idea number gives full details.     |    back to list of philosophers     |     expand these ideas

Ideas of Charles Sanders Peirce, by Text

[American, 1839 - 1914, Born at Cambridge, Massachusetts. Educated at Harvard. Died at Milford.]

1877 The Fixation of Belief
p.126 We need our beliefs to be determined by some external inhuman permanency
p. 7 p.7 Reason aims to discover the unknown by thinking about the known
p. 8 p.8 What is true of one piece of copper is true of another (unlike brass)
p. 8 p.8 Natural selection might well fill an animal's mind with pleasing thoughts rather than true ones
p.10 p.10 The feeling of belief shows a habit which will determine our actions
p.10 p.10 We are entirely satisfied with a firm belief, even if it is false
p.11 p.11 We want true beliefs, but obviously we think our beliefs are true
p.11 p.11 A mere question does not stimulate a struggle for belief; there must be a real doubt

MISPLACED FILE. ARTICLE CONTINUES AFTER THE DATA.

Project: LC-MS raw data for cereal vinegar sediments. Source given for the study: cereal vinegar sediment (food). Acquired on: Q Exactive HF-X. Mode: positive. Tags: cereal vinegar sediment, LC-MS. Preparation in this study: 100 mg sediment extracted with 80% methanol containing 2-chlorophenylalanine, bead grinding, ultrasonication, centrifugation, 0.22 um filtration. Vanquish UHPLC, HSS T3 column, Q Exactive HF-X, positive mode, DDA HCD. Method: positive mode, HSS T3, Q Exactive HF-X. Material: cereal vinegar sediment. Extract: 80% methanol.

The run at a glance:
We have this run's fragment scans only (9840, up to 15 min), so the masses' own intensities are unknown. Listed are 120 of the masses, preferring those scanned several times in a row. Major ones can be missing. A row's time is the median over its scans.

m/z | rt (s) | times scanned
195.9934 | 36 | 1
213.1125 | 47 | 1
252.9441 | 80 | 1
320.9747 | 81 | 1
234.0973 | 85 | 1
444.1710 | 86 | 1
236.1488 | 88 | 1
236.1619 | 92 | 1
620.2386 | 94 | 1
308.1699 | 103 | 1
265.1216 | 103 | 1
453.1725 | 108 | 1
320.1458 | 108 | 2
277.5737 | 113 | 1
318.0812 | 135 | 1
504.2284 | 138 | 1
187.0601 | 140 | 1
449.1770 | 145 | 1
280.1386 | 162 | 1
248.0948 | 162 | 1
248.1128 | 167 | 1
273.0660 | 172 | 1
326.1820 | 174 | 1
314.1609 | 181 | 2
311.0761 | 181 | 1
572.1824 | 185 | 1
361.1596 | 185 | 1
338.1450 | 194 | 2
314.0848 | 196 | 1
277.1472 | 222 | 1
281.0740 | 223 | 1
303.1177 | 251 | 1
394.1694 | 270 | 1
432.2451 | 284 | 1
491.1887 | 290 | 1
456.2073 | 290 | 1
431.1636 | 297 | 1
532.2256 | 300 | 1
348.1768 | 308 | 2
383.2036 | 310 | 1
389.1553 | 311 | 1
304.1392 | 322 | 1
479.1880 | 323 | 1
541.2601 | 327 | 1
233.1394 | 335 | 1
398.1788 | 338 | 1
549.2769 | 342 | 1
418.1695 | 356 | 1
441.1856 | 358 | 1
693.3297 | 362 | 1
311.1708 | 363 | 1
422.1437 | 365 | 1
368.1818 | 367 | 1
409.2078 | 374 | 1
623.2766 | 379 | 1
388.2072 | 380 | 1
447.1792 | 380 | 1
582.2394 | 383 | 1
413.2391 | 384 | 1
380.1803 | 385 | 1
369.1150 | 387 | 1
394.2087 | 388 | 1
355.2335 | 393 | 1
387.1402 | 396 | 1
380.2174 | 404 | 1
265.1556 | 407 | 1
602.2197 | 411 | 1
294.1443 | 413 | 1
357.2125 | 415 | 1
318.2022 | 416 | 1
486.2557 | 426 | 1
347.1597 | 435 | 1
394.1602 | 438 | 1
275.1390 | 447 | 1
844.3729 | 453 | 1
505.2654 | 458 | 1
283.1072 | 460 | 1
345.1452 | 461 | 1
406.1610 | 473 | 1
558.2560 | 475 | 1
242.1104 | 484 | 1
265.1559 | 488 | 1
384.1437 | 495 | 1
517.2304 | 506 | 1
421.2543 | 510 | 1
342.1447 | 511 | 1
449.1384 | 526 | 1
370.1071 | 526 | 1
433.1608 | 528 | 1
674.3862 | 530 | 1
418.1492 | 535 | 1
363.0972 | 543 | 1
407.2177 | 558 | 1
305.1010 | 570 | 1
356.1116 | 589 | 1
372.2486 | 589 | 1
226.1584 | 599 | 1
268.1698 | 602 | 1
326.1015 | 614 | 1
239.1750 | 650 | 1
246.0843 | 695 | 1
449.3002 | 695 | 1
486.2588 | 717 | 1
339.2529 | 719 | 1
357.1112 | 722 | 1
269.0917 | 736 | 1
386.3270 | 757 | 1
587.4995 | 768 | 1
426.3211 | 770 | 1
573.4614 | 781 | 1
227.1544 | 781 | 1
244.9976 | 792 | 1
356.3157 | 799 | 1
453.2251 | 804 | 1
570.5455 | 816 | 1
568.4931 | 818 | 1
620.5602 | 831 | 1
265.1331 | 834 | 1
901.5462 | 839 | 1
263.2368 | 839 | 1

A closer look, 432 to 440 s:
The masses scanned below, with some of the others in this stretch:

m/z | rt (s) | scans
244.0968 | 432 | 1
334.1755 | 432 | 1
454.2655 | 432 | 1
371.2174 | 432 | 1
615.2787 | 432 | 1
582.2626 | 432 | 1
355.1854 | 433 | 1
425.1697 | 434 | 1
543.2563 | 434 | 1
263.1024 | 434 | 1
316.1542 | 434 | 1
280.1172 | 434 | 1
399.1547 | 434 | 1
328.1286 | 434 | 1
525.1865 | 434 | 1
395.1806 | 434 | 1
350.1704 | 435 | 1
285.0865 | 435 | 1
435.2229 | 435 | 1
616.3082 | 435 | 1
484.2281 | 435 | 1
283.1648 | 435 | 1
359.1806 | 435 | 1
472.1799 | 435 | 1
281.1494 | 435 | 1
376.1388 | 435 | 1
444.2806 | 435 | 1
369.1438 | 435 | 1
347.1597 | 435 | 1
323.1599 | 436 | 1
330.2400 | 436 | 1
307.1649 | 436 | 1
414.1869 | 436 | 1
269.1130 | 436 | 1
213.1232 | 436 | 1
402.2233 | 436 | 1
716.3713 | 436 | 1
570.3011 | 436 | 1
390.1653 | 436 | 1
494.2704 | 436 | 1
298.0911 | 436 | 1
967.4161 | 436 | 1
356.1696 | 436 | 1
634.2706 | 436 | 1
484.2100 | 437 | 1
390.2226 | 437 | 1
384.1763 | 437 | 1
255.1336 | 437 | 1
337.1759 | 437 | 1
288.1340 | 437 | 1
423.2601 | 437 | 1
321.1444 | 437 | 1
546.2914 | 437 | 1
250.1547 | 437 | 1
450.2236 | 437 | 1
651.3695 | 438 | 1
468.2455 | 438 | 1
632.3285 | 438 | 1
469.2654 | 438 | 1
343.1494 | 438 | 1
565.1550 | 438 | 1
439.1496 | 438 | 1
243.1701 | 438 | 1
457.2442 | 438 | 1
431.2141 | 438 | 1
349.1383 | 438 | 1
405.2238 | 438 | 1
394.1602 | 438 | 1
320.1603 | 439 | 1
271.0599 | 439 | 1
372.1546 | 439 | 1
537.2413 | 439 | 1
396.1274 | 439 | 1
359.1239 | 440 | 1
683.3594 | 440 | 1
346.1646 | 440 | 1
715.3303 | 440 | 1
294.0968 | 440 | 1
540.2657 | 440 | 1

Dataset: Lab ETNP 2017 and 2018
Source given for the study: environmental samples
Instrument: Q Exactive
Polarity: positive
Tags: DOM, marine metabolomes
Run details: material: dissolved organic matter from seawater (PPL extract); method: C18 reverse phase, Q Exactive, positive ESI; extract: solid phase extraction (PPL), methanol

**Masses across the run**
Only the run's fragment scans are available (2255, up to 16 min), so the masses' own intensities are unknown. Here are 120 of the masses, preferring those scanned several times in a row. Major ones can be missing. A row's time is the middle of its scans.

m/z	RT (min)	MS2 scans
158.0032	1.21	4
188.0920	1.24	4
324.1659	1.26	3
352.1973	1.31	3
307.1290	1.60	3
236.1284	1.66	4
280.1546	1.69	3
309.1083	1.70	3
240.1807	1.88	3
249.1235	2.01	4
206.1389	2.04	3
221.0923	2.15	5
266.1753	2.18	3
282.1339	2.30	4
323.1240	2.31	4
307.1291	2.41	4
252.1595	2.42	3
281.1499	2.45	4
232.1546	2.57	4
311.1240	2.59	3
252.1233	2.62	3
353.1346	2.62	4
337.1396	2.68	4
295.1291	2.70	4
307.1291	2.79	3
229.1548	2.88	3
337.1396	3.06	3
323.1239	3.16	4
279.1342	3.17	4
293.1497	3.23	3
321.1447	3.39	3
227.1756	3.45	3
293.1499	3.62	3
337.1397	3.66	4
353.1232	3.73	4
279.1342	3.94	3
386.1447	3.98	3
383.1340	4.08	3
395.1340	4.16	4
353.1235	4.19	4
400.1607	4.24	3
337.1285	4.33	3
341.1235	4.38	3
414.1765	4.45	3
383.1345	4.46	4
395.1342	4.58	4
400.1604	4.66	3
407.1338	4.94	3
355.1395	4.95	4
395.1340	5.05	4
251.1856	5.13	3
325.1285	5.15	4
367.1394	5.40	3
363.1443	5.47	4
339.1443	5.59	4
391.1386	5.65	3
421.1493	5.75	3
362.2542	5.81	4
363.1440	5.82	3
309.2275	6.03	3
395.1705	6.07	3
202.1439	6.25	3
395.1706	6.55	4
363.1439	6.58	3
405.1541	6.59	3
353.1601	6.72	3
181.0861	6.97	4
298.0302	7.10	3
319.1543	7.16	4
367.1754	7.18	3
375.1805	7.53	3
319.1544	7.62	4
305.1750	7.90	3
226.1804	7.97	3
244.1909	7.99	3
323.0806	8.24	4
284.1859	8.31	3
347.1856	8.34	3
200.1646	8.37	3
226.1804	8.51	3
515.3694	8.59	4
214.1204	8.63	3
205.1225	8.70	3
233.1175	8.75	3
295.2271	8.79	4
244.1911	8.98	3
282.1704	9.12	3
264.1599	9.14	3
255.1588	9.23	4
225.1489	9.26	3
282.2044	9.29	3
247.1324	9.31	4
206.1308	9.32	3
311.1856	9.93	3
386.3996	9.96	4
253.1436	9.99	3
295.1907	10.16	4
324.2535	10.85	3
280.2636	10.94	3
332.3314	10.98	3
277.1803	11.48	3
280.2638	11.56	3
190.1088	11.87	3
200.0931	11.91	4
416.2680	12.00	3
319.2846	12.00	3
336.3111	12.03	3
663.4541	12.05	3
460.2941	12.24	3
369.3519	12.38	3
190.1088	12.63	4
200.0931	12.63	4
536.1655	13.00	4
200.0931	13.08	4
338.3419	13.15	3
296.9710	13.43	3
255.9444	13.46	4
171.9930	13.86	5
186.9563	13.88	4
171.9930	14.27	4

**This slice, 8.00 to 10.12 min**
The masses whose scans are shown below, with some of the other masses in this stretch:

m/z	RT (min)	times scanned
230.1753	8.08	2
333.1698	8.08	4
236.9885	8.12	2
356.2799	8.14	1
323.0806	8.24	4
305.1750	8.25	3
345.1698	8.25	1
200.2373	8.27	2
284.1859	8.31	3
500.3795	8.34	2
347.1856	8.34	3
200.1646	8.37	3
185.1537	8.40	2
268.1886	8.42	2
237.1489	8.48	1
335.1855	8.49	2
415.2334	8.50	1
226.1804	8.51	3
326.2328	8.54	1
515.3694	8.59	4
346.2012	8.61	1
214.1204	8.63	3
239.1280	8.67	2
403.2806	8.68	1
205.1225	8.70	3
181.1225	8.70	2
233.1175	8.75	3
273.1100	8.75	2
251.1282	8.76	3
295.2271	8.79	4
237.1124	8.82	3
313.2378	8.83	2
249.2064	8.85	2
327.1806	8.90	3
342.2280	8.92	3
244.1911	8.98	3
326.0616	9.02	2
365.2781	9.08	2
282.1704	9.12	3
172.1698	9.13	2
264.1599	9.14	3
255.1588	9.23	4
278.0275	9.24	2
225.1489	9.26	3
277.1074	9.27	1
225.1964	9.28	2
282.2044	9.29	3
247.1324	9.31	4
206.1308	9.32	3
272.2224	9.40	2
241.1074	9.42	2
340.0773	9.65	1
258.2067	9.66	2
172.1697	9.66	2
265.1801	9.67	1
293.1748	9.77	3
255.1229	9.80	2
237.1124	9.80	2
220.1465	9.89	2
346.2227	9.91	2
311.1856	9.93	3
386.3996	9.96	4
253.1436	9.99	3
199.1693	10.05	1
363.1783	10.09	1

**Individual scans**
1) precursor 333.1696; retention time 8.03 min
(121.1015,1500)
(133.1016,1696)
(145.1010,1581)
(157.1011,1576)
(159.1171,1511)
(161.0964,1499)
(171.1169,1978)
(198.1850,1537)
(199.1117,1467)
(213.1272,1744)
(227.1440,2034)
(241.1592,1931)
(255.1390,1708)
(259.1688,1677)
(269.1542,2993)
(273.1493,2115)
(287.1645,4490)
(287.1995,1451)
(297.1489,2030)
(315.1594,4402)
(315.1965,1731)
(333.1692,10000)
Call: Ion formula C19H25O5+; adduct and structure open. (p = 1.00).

p.11 p.11 Demonstration does not rest on first principles of reason or sensation, but on freedom from actual doubt
p.11 p.11 Once doubt ceases, there is no point in continuing to argue
p.12 p.12 If death is annihilation, belief in heaven is a cheap pleasure with no disappointment
p.15 p.15 Metaphysics does not rest on facts, but on what we are inclined to believe
p.18 p.18 Doubts should be satisfied by some external permanency upon which thinking has no effect
p.19 p.19 If someone doubted reality, they would not actually feel dissatisfaction
1878 How to Make our Ideas Clear
EP i.132 p.174 Our whole conception of an object is its possible practical consequences
p.28 p.28 We are aware of beliefs, they appease our doubts, and they are rules of action, or habits
p.38 p.38 Truth is the opinion fated to be ultimately agreed by all investigators
1880 What is a Leading Principle?
I p.130 A 'belief' is a habit which determines how our imagination and actions proceed
1891 The Architecture of Theories
p.319 p.319 The world is full of variety, but laws seem to produce uniformity